Lenin and (anti-)Democracy

ROSSERJB at vax1.acs.jmu.edu ROSSERJB at vax1.acs.jmu.edu
Sun Nov 26 00:52:19 MST 1995


     To Louis Proyect and Scott Marshall:
     When did Lenin go "anti-democratic" and how did
he differ with Marx on this matter?
     1)  The clear break is the split within the Russian
Social Democratic Labor Party in 1902 between the Bolsheviks
and the Mensheviks.  All the rest flows from this.  Lenin's
contempt for democracy is clearly expressed in his denunciation
of the Mensheviks in his "Two Tactics of Social-Democracy in the
Democratic Revolution."  It is there even earlier in his arguments
for vanguardism and "democratic centralism" in "What is to be Done?"
     2)  Marx criticized the Paris Commune on many grounds, including
inaction at crucial point, failing to nationalize the Bank of France,
etc.  He did NOT criticize it for being "too democratic."  It is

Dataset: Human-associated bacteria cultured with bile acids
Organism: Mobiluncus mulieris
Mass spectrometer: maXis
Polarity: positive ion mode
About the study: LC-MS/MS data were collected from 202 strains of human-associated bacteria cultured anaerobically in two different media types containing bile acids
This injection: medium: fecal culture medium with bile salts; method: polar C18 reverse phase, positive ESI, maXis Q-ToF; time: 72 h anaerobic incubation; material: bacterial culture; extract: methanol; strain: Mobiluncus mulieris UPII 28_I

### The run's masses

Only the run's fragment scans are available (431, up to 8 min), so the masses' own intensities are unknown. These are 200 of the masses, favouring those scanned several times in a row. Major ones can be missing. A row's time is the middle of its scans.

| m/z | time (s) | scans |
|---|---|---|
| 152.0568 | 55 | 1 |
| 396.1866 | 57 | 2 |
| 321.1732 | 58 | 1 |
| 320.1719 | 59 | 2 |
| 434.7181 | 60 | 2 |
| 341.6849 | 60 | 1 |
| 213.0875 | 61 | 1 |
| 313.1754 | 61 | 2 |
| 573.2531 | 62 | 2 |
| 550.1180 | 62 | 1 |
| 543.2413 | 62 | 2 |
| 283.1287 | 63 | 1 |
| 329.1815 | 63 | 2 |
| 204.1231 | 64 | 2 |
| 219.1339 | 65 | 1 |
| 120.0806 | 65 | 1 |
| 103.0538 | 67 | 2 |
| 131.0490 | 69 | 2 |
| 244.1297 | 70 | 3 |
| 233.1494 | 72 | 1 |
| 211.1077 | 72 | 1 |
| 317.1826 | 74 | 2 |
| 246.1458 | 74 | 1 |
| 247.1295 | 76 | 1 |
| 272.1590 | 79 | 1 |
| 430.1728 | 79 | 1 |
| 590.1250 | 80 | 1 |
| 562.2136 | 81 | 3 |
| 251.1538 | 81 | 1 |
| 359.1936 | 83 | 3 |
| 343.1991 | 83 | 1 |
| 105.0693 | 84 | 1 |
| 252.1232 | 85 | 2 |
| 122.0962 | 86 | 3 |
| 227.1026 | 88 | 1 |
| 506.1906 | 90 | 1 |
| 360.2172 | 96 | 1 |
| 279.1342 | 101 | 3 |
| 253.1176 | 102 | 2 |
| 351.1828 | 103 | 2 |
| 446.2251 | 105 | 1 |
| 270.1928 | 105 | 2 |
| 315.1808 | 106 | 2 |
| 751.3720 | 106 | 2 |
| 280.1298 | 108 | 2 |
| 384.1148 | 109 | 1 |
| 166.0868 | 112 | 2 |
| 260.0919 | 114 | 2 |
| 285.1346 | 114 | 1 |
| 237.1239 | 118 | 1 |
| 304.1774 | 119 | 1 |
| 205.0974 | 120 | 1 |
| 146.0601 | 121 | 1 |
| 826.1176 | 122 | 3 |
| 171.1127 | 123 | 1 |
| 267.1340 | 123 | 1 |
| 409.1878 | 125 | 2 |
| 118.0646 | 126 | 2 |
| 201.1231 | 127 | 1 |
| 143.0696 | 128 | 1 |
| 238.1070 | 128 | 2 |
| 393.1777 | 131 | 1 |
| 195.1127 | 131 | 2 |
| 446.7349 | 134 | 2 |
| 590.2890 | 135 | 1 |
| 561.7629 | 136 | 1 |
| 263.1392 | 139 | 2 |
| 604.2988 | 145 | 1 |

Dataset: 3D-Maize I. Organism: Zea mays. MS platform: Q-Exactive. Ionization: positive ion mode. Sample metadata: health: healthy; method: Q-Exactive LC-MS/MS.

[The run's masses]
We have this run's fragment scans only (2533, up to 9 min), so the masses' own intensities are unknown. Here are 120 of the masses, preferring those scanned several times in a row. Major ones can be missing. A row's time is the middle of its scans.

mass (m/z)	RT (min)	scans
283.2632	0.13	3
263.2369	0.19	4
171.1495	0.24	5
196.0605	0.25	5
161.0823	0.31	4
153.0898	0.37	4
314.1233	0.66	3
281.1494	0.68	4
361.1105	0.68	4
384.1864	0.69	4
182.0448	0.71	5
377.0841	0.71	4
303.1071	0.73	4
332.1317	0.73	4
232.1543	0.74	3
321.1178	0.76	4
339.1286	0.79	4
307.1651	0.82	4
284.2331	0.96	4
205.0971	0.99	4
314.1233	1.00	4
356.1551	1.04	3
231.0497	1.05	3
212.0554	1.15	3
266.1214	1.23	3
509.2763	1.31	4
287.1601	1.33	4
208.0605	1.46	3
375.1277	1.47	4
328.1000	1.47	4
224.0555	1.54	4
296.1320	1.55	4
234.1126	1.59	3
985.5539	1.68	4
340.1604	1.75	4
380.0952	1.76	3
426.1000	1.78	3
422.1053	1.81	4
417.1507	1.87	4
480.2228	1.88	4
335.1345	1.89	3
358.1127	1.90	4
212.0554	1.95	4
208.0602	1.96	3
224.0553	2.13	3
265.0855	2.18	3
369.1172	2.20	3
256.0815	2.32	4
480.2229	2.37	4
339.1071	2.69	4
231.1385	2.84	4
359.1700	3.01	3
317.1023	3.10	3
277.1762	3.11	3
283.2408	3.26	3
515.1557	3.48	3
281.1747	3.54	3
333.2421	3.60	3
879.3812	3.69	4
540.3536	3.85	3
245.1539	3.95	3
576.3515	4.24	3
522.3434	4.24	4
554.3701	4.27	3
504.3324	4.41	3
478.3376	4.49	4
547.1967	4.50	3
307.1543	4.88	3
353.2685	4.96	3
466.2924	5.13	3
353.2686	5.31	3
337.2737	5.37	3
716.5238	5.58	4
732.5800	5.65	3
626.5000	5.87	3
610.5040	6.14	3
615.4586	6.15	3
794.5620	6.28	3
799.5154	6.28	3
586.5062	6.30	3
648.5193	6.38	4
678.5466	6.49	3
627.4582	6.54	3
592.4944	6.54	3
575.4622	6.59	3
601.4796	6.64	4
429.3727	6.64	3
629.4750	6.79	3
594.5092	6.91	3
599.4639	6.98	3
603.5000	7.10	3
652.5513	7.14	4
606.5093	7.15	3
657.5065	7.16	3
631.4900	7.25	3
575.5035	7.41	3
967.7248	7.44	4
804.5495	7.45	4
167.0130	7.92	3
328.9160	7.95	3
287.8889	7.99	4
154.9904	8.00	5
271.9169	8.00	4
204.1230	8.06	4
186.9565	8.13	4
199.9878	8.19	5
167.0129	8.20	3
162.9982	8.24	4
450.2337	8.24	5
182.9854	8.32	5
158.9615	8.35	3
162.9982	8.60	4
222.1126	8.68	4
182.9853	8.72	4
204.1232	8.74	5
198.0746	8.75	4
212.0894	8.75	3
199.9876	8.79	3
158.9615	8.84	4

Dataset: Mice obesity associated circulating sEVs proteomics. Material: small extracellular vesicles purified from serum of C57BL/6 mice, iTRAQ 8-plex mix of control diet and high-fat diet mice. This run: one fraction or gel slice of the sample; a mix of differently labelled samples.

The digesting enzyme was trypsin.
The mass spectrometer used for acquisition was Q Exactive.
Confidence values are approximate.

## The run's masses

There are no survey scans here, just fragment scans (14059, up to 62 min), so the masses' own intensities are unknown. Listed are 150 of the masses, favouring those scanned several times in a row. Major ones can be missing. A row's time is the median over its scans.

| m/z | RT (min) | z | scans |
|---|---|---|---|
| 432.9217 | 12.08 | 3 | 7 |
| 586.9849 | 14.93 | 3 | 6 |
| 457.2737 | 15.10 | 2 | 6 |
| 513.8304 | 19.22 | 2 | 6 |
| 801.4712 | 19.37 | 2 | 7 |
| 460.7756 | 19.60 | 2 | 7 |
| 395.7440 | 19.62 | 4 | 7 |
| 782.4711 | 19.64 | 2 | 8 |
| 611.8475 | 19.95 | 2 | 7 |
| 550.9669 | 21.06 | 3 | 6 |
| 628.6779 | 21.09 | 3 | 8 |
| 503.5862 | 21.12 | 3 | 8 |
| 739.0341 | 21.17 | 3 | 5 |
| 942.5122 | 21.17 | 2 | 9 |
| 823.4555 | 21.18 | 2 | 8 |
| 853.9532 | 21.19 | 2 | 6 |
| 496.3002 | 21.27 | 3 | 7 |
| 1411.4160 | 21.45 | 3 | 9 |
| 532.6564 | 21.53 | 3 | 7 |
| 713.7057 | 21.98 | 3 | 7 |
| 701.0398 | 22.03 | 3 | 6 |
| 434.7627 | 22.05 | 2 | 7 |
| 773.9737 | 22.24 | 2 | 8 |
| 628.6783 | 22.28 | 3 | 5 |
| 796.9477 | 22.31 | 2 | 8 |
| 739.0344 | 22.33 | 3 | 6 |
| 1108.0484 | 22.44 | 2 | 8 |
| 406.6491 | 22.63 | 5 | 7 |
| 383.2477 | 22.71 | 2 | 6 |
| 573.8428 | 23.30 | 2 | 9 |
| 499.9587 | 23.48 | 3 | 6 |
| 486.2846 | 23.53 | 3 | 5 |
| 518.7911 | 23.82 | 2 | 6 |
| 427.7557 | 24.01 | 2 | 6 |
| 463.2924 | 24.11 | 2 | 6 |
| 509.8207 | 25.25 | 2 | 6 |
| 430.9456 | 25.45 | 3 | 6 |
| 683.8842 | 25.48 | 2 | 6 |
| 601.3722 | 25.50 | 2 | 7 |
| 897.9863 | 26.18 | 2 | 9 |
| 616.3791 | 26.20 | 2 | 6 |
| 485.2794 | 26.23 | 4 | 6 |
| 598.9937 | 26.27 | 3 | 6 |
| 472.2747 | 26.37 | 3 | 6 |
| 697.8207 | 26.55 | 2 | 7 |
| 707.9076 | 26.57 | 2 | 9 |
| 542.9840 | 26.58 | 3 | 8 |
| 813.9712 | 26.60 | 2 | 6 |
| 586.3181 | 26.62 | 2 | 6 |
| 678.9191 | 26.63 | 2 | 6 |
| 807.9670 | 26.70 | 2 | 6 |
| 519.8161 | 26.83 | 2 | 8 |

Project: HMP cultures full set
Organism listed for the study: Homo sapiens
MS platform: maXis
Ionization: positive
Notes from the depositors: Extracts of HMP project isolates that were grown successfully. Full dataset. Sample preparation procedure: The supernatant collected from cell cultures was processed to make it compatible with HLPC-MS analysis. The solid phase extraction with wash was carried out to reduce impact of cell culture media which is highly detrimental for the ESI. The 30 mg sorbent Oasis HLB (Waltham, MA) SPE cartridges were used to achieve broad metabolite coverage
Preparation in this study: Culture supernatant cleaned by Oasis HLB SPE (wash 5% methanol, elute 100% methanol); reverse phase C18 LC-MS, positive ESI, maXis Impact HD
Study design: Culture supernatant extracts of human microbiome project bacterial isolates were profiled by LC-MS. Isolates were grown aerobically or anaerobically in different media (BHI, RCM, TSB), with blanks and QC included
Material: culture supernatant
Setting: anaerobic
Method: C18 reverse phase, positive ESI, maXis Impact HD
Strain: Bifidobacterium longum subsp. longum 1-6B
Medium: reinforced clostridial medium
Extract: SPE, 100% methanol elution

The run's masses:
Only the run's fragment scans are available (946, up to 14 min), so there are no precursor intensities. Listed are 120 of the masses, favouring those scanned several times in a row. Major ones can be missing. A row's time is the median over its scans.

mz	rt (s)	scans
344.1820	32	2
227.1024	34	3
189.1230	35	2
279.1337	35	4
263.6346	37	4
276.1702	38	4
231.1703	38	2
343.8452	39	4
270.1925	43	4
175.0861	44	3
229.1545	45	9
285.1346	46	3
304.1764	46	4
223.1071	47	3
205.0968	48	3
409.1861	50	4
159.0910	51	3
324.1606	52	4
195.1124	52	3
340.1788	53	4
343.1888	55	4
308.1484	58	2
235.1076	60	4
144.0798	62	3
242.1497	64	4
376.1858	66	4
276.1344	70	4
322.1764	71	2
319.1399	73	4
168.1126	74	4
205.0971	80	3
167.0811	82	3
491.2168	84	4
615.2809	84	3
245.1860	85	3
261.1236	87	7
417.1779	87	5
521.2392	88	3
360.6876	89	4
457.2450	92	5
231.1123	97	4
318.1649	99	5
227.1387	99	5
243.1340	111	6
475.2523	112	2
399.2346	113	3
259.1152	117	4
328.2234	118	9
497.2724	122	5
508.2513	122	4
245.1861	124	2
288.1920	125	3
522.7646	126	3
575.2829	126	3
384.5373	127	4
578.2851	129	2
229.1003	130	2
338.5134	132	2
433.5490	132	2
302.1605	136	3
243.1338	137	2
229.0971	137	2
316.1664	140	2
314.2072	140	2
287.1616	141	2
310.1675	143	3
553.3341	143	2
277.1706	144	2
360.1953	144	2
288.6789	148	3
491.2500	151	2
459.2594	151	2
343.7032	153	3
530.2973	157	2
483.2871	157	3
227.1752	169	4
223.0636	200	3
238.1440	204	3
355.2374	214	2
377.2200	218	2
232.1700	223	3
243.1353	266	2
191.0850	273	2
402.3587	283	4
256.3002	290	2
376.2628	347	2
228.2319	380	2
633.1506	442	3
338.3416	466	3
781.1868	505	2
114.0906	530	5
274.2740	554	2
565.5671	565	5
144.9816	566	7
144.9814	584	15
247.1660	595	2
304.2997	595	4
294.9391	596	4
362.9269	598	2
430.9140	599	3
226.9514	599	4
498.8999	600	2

Lenin who looked at the Paris Commune's failure and said that it was
due to its being too democratic.  Thus it was wimpy and did not "dare
to win."  We have here the "ends justify the means" argument used by
Stalin later.  Lenin clearly deviates, revises, and perverts Marx
in a fundamental point here.  He deserves nothing but criticism.
     3)  There is, of course, no way of knowing whether Marx or Engels
would have supported the Bolshevik coup d'etat or not.  Would Jesus
have supported the Inquisition and the Salem witch trials?  
Barkley Rosser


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